Richard Sharpe
April 9, 2011 3:33 pm

We seem to be having some cold weather this weekend in Silicon Valley as well, although we had some warm days in he last days of March or perhaps earlier last week.

Bennett Dawson
April 9, 2011 4:49 pm

Until today, we were averaging 10-15 degrees below normal since March 1st. There is plenty of snow in the woods, and I have a mound 3′ tall from where the plow guy pushed it up. My small pond still has 4-6″ of ice. It has been a near-record cold start to spring here in Northern Vermont.

April 9, 2011 5:10 pm

I wish all the best to Joe and Joe and WeatherBell!

April 9, 2011 5:13 pm

diogenes says:
April 9, 2011 at 3:07 pm
I never turned off my heating this early before.
Are you saying that’s just weather? Or are you a global warming believer and you’re desperate for good news?

April 9, 2011 6:30 pm

I look forward to being a regular visitor to the WeatherBell.
Thanks for the article Mr D’Aleo.

Werner Brozek
April 9, 2011 6:35 pm

“Doug Proctor says:
April 9, 2011 at 3:11 pm
For snow cover in the NH, we have about a 5.5% above average situation, if I read the graph correctly.”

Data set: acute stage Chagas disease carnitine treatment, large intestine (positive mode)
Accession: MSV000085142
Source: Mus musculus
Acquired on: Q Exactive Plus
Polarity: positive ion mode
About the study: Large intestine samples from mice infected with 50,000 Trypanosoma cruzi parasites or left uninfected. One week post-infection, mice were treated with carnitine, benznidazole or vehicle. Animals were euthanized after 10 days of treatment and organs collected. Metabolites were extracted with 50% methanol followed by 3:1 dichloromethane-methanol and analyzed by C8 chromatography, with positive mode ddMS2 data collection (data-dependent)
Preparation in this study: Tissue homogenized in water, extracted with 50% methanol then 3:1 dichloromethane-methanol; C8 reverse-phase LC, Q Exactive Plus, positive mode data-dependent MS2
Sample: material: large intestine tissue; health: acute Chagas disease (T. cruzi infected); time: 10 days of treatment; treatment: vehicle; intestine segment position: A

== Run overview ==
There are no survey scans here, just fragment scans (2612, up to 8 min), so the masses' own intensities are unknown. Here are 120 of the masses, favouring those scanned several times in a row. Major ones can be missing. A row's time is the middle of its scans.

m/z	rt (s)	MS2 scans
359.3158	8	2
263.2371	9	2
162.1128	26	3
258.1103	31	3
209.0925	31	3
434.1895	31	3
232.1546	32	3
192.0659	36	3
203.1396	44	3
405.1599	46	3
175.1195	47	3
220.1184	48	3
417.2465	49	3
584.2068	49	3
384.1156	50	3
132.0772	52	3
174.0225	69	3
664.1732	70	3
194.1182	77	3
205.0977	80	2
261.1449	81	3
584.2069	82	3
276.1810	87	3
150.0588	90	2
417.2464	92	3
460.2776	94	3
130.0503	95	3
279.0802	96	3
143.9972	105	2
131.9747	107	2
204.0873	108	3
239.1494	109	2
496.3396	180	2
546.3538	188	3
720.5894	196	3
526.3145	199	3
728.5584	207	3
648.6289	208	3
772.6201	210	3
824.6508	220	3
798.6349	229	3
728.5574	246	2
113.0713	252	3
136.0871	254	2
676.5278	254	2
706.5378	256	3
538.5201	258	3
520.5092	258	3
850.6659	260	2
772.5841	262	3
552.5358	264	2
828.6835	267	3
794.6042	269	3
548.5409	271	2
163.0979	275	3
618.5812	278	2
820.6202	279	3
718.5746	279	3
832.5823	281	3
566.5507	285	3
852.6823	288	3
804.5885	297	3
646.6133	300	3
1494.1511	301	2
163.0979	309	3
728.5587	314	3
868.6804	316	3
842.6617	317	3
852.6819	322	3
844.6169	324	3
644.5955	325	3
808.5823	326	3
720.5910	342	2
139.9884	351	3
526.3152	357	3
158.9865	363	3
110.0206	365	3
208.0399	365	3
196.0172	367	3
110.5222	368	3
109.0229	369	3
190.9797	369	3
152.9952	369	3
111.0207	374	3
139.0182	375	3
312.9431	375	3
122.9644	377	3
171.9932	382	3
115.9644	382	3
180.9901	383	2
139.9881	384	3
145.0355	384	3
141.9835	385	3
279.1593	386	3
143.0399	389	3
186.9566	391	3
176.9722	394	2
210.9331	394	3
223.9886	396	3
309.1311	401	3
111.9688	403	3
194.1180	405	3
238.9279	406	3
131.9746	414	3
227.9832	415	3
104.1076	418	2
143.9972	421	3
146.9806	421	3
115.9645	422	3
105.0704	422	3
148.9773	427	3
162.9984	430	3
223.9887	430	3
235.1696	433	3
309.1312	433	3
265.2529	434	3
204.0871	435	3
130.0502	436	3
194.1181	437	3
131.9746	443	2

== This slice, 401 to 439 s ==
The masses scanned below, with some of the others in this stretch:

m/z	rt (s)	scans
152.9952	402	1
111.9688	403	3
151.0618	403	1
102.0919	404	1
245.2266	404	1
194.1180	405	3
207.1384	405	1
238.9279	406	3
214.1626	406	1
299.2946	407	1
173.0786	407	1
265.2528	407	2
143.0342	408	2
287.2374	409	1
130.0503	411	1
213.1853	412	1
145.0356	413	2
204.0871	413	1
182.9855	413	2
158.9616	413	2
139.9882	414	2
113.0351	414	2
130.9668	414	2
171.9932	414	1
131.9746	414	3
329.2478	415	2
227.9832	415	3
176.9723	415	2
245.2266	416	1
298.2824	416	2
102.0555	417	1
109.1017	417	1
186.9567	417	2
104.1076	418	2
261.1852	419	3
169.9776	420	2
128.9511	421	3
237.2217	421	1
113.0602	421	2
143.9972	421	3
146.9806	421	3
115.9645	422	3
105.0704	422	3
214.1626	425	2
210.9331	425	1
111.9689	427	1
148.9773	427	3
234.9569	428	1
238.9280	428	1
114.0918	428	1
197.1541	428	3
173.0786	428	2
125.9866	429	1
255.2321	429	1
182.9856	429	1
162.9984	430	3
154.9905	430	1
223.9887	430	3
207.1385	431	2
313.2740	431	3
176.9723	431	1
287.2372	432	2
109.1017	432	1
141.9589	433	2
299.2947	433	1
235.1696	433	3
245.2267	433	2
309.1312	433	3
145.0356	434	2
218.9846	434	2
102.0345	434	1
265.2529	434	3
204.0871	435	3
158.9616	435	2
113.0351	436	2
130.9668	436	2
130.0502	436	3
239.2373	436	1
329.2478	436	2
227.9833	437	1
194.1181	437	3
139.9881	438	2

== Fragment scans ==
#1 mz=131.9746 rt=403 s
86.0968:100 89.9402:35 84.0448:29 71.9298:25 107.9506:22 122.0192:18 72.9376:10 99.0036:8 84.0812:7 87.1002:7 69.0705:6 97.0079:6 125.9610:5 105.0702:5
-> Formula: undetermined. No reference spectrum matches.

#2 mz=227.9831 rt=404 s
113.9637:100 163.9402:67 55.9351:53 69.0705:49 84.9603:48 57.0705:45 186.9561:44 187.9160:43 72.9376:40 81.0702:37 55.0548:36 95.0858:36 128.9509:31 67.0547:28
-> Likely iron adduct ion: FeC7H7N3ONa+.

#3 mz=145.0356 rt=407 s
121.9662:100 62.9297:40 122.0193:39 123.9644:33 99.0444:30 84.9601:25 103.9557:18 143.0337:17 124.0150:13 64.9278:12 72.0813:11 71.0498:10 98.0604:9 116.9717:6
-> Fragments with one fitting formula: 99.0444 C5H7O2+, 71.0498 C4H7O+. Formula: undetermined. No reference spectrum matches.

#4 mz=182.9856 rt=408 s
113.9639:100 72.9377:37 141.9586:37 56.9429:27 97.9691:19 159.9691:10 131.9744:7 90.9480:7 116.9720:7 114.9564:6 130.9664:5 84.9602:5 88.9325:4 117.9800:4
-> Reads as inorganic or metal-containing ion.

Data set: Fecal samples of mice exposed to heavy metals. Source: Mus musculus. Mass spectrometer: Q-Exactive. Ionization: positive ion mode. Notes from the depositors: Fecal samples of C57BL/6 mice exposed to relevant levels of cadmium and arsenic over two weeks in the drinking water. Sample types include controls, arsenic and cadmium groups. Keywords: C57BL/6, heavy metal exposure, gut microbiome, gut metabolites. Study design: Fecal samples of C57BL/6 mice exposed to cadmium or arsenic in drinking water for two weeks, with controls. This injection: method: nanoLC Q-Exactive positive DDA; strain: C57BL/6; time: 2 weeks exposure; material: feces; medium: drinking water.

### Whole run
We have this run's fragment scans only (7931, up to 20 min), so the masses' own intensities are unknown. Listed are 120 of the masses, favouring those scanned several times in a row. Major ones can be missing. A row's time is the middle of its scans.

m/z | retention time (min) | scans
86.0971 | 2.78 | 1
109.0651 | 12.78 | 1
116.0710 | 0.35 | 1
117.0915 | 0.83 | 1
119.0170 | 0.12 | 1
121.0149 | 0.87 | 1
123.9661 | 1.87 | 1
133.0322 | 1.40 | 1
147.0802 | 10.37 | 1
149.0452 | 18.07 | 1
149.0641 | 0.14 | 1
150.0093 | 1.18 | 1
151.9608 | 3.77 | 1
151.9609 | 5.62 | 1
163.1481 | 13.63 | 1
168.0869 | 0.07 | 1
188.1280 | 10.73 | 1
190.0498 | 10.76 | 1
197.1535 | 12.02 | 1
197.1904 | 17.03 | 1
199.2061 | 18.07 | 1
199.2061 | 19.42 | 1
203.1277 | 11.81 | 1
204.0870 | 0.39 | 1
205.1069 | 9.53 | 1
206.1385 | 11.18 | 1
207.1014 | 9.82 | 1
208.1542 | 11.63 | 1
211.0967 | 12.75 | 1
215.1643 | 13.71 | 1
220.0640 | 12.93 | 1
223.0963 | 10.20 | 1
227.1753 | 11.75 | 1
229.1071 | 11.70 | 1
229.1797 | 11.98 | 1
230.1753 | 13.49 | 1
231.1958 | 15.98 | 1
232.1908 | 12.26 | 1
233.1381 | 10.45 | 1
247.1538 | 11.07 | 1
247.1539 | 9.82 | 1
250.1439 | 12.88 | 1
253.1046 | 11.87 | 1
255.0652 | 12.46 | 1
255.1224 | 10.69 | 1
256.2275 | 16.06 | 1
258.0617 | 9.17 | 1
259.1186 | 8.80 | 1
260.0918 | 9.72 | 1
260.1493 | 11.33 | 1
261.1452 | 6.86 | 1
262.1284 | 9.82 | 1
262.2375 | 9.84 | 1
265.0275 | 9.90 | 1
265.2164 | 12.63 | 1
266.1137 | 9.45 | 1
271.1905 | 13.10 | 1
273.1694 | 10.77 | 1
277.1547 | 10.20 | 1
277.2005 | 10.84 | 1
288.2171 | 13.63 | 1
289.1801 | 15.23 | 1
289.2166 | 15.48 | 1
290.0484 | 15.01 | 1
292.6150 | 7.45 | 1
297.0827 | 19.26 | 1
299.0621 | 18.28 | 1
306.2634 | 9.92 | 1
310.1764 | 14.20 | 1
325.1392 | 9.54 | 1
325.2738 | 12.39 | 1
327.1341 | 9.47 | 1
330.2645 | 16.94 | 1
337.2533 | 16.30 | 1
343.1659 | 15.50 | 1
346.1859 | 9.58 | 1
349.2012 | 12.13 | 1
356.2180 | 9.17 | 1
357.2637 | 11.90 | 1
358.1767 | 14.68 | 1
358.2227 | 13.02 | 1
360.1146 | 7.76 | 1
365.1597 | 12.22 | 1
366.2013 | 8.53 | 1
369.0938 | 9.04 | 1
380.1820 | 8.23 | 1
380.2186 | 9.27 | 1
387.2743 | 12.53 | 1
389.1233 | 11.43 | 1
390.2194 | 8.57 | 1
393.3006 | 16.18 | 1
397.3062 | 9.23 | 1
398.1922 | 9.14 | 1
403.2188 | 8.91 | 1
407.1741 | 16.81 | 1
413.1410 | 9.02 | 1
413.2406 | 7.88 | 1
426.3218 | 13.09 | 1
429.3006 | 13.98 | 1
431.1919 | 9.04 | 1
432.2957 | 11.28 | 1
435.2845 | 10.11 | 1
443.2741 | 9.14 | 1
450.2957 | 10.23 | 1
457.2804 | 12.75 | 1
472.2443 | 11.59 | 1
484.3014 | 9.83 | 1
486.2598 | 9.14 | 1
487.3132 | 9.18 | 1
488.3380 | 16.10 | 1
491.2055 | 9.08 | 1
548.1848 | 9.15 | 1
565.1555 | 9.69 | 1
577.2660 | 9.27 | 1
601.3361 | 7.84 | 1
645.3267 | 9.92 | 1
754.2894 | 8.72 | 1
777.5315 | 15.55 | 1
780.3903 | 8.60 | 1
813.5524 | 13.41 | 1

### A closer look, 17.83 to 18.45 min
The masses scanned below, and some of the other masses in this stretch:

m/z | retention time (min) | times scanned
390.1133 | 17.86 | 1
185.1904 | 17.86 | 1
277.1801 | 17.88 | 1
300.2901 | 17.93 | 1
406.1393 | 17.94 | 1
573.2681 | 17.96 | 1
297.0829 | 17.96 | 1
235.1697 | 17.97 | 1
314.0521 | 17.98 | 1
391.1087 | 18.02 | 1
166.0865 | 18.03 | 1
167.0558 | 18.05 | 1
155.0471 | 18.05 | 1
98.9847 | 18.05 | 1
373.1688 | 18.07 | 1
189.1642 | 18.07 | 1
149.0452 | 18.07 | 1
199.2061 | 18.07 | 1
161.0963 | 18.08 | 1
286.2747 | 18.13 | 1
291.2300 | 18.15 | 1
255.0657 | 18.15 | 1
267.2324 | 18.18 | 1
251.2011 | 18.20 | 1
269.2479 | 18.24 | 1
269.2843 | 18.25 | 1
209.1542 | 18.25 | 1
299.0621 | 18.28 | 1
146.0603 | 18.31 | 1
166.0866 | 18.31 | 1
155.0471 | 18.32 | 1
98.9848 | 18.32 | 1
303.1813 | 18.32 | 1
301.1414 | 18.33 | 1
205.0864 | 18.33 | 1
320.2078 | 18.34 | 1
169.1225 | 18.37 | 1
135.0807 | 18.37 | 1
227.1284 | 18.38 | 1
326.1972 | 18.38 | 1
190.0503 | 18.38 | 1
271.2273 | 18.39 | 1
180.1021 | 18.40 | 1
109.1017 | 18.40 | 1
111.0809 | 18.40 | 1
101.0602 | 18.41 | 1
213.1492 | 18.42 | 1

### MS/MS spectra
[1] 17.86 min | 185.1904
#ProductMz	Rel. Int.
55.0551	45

My best guess would be about 19.0 – 17.8 = 1.2% above average.
Would this be responsible for last month’s Arctic readings at the following compared to the long term average:

April 9, 2011 7:14 pm

Has snowed for 3 straight days here in Utah; someone send some of that spring out west

Steve Schaper
April 9, 2011 10:40 pm

The map showing predicted risk was very accurate. That is exactly where we have had, and to an extent are still having, an unusually early tornado outbreak in northern Iowa and southern Minnesota

April 9, 2011 10:54 pm

Yesterday morning everything around was covered by snow in South Colorado. The snow melted quickly, though.
Today, everything is covered by snow in the evening, and snow doesn’t melt.
Al Gore must have flown over our cuckoo’s nest.

Grumpy Old Man
April 9, 2011 11:12 pm